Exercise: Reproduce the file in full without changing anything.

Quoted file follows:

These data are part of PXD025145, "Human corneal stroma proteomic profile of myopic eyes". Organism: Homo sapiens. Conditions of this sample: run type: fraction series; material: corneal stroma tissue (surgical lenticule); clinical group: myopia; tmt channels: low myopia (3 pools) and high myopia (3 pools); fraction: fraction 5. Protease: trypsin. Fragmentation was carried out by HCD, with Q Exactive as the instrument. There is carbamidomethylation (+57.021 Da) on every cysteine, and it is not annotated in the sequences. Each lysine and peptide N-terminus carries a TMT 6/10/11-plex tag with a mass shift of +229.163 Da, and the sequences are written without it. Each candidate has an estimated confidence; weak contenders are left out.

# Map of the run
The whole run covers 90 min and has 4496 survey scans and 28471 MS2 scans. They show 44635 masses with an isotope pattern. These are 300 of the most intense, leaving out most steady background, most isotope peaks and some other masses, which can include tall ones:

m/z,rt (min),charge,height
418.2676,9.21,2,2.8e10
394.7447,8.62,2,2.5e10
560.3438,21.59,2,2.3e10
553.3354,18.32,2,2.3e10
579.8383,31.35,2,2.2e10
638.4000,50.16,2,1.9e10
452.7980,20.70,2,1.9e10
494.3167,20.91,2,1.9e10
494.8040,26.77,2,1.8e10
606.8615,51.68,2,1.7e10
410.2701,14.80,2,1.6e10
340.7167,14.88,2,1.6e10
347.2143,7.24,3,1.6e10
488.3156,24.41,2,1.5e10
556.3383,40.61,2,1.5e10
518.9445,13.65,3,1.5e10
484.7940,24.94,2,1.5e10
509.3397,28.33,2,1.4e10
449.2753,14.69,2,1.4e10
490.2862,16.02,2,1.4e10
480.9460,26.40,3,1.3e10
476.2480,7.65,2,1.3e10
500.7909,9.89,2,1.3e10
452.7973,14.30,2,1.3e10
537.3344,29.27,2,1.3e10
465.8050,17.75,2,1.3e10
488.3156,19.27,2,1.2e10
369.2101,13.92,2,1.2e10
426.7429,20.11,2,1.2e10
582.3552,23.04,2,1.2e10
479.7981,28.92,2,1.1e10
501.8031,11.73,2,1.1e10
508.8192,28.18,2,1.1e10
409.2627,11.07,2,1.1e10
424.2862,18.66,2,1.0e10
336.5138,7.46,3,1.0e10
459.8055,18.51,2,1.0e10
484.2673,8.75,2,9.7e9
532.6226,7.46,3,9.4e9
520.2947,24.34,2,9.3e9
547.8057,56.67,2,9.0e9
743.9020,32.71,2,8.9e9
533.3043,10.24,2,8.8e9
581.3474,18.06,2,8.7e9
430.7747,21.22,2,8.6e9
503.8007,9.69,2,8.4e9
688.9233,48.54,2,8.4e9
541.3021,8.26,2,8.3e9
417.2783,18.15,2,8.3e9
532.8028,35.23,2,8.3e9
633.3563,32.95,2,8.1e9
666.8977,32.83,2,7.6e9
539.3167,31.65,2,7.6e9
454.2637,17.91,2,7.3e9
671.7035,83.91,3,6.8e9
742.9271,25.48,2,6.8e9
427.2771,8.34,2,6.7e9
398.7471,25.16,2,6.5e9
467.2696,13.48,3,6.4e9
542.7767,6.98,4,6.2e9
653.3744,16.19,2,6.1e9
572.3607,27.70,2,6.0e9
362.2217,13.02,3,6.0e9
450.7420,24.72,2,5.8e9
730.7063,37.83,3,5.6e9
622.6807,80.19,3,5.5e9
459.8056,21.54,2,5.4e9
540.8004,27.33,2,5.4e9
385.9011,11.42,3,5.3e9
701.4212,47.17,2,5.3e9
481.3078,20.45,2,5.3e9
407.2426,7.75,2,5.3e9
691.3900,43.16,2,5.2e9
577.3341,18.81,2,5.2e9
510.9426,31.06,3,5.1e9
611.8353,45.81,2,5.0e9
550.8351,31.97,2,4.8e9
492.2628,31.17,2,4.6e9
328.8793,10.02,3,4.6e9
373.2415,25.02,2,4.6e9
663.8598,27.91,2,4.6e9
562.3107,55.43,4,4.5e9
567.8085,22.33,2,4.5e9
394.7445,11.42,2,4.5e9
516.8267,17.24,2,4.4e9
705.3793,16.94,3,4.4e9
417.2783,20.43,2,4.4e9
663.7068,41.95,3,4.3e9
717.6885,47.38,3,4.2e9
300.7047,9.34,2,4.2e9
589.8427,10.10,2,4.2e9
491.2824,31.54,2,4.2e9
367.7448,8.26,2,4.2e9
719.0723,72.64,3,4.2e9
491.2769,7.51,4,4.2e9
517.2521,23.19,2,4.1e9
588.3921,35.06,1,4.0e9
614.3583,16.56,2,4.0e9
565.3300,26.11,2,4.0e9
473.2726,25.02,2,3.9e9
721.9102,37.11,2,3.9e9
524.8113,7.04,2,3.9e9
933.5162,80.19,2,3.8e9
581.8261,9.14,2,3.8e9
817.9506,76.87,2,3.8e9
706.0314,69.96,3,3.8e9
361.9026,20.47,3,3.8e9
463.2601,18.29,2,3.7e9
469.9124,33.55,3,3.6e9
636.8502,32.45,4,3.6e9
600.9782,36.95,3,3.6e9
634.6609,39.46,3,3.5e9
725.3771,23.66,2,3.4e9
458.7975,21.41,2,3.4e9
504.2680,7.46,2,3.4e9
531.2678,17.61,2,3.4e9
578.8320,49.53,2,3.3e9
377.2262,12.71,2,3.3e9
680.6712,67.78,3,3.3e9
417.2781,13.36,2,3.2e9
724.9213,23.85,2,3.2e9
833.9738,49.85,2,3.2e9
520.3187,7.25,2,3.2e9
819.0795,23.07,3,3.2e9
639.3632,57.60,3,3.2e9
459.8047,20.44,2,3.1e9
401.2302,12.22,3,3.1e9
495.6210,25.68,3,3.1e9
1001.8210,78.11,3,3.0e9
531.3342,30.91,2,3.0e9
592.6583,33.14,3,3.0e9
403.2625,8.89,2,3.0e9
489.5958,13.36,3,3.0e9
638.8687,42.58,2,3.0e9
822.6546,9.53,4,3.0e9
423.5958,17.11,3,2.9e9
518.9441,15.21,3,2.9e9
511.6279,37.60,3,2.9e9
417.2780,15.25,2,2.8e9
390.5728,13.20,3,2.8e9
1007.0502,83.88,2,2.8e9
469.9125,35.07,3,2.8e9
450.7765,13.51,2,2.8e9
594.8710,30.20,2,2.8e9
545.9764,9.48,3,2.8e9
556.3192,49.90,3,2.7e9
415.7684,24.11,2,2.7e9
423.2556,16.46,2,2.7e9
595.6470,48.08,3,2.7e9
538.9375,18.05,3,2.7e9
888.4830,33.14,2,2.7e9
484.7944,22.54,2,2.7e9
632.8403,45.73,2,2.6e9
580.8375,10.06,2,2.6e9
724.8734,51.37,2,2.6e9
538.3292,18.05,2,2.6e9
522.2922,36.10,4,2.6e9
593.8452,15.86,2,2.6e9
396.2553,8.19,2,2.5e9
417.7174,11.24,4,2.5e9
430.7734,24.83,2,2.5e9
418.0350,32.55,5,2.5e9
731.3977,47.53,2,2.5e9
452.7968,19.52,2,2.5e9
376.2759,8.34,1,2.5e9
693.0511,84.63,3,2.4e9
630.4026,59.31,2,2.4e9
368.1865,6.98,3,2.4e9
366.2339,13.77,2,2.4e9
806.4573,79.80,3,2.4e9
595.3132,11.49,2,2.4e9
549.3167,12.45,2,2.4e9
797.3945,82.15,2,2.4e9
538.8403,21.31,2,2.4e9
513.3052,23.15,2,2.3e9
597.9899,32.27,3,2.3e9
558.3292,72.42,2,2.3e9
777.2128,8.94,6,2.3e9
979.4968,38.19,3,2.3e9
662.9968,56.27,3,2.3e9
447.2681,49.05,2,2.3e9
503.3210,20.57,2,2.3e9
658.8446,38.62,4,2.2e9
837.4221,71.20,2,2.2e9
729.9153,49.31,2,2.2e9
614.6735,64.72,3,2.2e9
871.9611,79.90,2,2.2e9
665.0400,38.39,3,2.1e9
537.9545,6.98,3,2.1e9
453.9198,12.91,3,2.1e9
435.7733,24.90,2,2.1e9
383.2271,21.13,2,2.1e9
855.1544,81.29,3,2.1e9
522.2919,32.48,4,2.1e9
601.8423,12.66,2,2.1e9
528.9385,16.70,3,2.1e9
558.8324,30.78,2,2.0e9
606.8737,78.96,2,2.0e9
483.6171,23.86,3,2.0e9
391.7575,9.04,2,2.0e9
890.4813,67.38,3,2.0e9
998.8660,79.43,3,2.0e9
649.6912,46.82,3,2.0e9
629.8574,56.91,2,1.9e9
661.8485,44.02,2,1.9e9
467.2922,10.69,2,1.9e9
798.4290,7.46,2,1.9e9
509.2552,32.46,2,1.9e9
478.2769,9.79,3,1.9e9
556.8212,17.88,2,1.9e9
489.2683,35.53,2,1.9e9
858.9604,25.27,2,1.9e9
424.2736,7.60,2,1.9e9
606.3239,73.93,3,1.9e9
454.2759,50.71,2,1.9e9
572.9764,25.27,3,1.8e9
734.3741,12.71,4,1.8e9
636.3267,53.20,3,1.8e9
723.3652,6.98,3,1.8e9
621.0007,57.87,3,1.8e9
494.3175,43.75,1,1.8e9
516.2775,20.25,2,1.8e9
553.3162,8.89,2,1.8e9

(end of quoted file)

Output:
These data are part of PXD025145, "Human corneal stroma proteomic profile of myopic eyes". Organism: Homo sapiens. Conditions of this sample: run type: fraction series; material: corneal stroma tissue (surgical lenticule); clinical group: myopia; tmt channels: low myopia (3 pools) and high myopia (3 pools); fraction: fraction 5. Protease: trypsin. Fragmentation was carried out by HCD, with Q Exactive as the instrument. There is carbamidomethylation (+57.021 Da) on every cysteine, and it is not annotated in the sequences. Each lysine and peptide N-terminus carries a TMT 6/10/11-plex tag with a mass shift of +229.163 Da, and the sequences are written without it. Each candidate has an estimated confidence; weak contenders are left out.

# Map of the run
The whole run covers 90 min and has 4496 survey scans and 28471 MS2 scans. They show 44635 masses with an isotope pattern. These are 300 of the most intense, leaving out most steady background, most isotope peaks and some other masses, which can include tall ones:

m/z,rt (min),charge,height
418.2676,9.21,2,2.8e10
394.7447,8.62,2,2.5e10
560.3438,21.59,2,2.3e10
553.3354,18.32,2,2.3e10
579.8383,31.35,2,2.2e10
638.4000,50.16,2,1.9e10
452.7980,20.70,2,1.9e10
494.3167,20.91,2,1.9e10
494.8040,26.77,2,1.8e10
606.8615,51.68,2,1.7e10
410.2701,14.80,2,1.6e10
340.7167,14.88,2,1.6e10
347.2143,7.24,3,1.6e10
488.3156,24.41,2,1.5e10
556.3383,40.61,2,1.5e10
518.9445,13.65,3,1.5e10
484.7940,24.94,2,1.5e10
509.3397,28.33,2,1.4e10
449.2753,14.69,2,1.4e10
490.2862,16.02,2,1.4e10
480.9460,26.40,3,1.3e10
476.2480,7.65,2,1.3e10
500.7909,9.89,2,1.3e10
452.7973,14.30,2,1.3e10
537.3344,29.27,2,1.3e10
465.8050,17.75,2,1.3e10
488.3156,19.27,2,1.2e10
369.2101,13.92,2,1.2e10
426.7429,20.11,2,1.2e10
582.3552,23.04,2,1.2e10
479.7981,28.92,2,1.1e10
501.8031,11.73,2,1.1e10
508.8192,28.18,2,1.1e10
409.2627,11.07,2,1.1e10
424.2862,18.66,2,1.0e10
336.5138,7.46,3,1.0e10
459.8055,18.51,2,1.0e10
484.2673,8.75,2,9.7e9
532.6226,7.46,3,9.4e9
520.2947,24.34,2,9.3e9
547.8057,56.67,2,9.0e9
743.9020,32.71,2,8.9e9
533.3043,10.24,2,8.8e9
581.3474,18.06,2,8.7e9
430.7747,21.22,2,8.6e9
503.8007,9.69,2,8.4e9
688.9233,48.54,2,8.4e9
541.3021,8.26,2,8.3e9
417.2783,18.15,2,8.3e9
532.8028,35.23,2,8.3e9
633.3563,32.95,2,8.1e9
666.8977,32.83,2,7.6e9
539.3167,31.65,2,7.6e9
454.2637,17.91,2,7.3e9
671.7035,83.91,3,6.8e9
742.9271,25.48,2,6.8e9
427.2771,8.34,2,6.7e9
398.7471,25.16,2,6.5e9
467.2696,13.48,3,6.4e9
542.7767,6.98,4,6.2e9
653.3744,16.19,2,6.1e9
572.3607,27.70,2,6.0e9
362.2217,13.02,3,6.0e9
450.7420,24.72,2,5.8e9
730.7063,37.83,3,5.6e9
622.6807,80.19,3,5.5e9
459.8056,21.54,2,5.4e9
540.8004,27.33,2,5.4e9
385.9011,11.42,3,5.3e9
701.4212,47.17,2,5.3e9
481.3078,20.45,2,5.3e9
407.2426,7.75,2,5.3e9
691.3900,43.16,2,5.2e9
577.3341,18.81,2,5.2e9
510.9426,31.06,3,5.1e9
611.8353,45.81,2,5.0e9
550.8351,31.97,2,4.8e9
492.2628,31.17,2,4.6e9
328.8793,10.02,3,4.6e9
373.2415,25.02,2,4.6e9
663.8598,27.91,2,4.6e9
562.3107,55.43,4,4.5e9
567.8085,22.33,2,4.5e9
394.7445,11.42,2,4.5e9
516.8267,17.24,2,4.4e9
705.3793,16.94,3,4.4e9
417.2783,20.43,2,4.4e9
663.7068,41.95,3,4.3e9
717.6885,47.38,3,4.2e9
300.7047,9.34,2,4.2e9
589.8427,10.10,2,4.2e9
491.2824,31.54,2,4.2e9
367.7448,8.26,2,4.2e9
719.0723,72.64,3,4.2e9
491.2769,7.51,4,4.2e9
517.2521,23.19,2,4.1e9
588.3921,35.06,1,4.0e9
614.3583,16.56,2,4.0e9
565.3300,26.11,2,4.0e9
473.2726,25.02,2,3.9e9
721.9102,37.11,2,3.9e9
524.8113,7.04,2,3.9e9
933.5162,80.19,2,3.8e9
581.8261,9.14,2,3.8e9
817.9506,76.87,2,3.8e9
706.0314,69.96,3,3.8e9
361.9026,20.47,3,3.8e9
463.2601,18.29,2,3.7e9
469.9124,33.55,3,3.6e9
636.8502,32.45,4,3.6e9
600.9782,36.95,3,3.6e9
634.6609,39.46,3,3.5e9
725.3771,23.66,2,3.4e9
458.7975,21.41,2,3.4e9
504.2680,7.46,2,3.4e9
531.2678,17.61,2,3.4e9
578.8320,49.53,2,3.3e9
377.2262,12.71,2,3.3e9
680.6712,67.78,3,3.3e9
417.2781,13.36,2,3.2e9
724.9213,23.85,2,3.2e9
833.9738,49.85,2,3.2e9
520.3187,7.25,2,3.2e9
819.0795,23.07,3,3.2e9
639.3632,57.60,3,3.2e9
459.8047,20.44,2,3.1e9
401.2302,12.22,3,3.1e9
495.6210,25.68,3,3.1e9
1001.8210,78.11,3,3.0e9
531.3342,30.91,2,3.0e9
592.6583,33.14,3,3.0e9
403.2625,8.89,2,3.0e9
489.5958,13.36,3,3.0e9
638.8687,42.58,2,3.0e9
822.6546,9.53,4,3.0e9
423.5958,17.11,3,2.9e9
518.9441,15.21,3,2.9e9
511.6279,37.60,3,2.9e9
417.2780,15.25,2,2.8e9
390.5728,13.20,3,2.8e9
1007.0502,83.88,2,2.8e9
469.9125,35.07,3,2.8e9
450.7765,13.51,2,2.8e9
594.8710,30.20,2,2.8e9
545.9764,9.48,3,2.8e9
556.3192,49.90,3,2.7e9
415.7684,24.11,2,2.7e9
423.2556,16.46,2,2.7e9
595.6470,48.08,3,2.7e9
538.9375,18.05,3,2.7e9
888.4830,33.14,2,2.7e9
484.7944,22.54,2,2.7e9
632.8403,45.73,2,2.6e9
580.8375,10.06,2,2.6e9
724.8734,51.37,2,2.6e9
538.3292,18.05,2,2.6e9
522.2922,36.10,4,2.6e9
593.8452,15.86,2,2.6e9
396.2553,8.19,2,2.5e9
417.7174,11.24,4,2.5e9
430.7734,24.83,2,2.5e9
418.0350,32.55,5,2.5e9
731.3977,47.53,2,2.5e9
452.7968,19.52,2,2.5e9
376.2759,8.34,1,2.5e9
693.0511,84.63,3,2.4e9
630.4026,59.31,2,2.4e9
368.1865,6.98,3,2.4e9
366.2339,13.77,2,2.4e9
806.4573,79.80,3,2.4e9
595.3132,11.49,2,2.4e9
549.3167,12.45,2,2.4e9
797.3945,82.15,2,2.4e9
538.8403,21.31,2,2.4e9
513.3052,23.15,2,2.3e9
597.9899,32.27,3,2.3e9
558.3292,72.42,2,2.3e9
777.2128,8.94,6,2.3e9
979.4968,38.19,3,2.3e9
662.9968,56.27,3,2.3e9
447.2681,49.05,2,2.3e9
503.3210,20.57,2,2.3e9
658.8446,38.62,4,2.2e9
837.4221,71.20,2,2.2e9
729.9153,49.31,2,2.2e9
614.6735,64.72,3,2.2e9
871.9611,79.90,2,2.2e9
665.0400,38.39,3,2.1e9
537.9545,6.98,3,2.1e9
453.9198,12.91,3,2.1e9
435.7733,24.90,2,2.1e9
383.2271,21.13,2,2.1e9
855.1544,81.29,3,2.1e9
522.2919,32.48,4,2.1e9
601.8423,12.66,2,2.1e9
528.9385,16.70,3,2.1e9
558.8324,30.78,2,2.0e9
606.8737,78.96,2,2.0e9
483.6171,23.86,3,2.0e9
391.7575,9.04,2,2.0e9
890.4813,67.38,3,2.0e9
998.8660,79.43,3,2.0e9
649.6912,46.82,3,2.0e9
629.8574,56.91,2,1.9e9
661.8485,44.02,2,1.9e9
467.2922,10.69,2,1.9e9
798.4290,7.46,2,1.9e9
509.2552,32.46,2,1.9e9
478.2769,9.79,3,1.9e9
556.8212,17.88,2,1.9e9
489.2683,35.53,2,1.9e9
858.9604,25.27,2,1.9e9
424.2736,7.60,2,1.9e9
606.3239,73.93,3,1.9e9
454.2759,50.71,2,1.9e9
572.9764,25.27,3,1.8e9
734.3741,12.71,4,1.8e9
636.3267,53.20,3,1.8e9
723.3652,6.98,3,1.8e9
621.0007,57.87,3,1.8e9
494.3175,43.75,1,1.8e9
516.2775,20.25,2,1.8e9
553.3162,8.89,2,1.8e9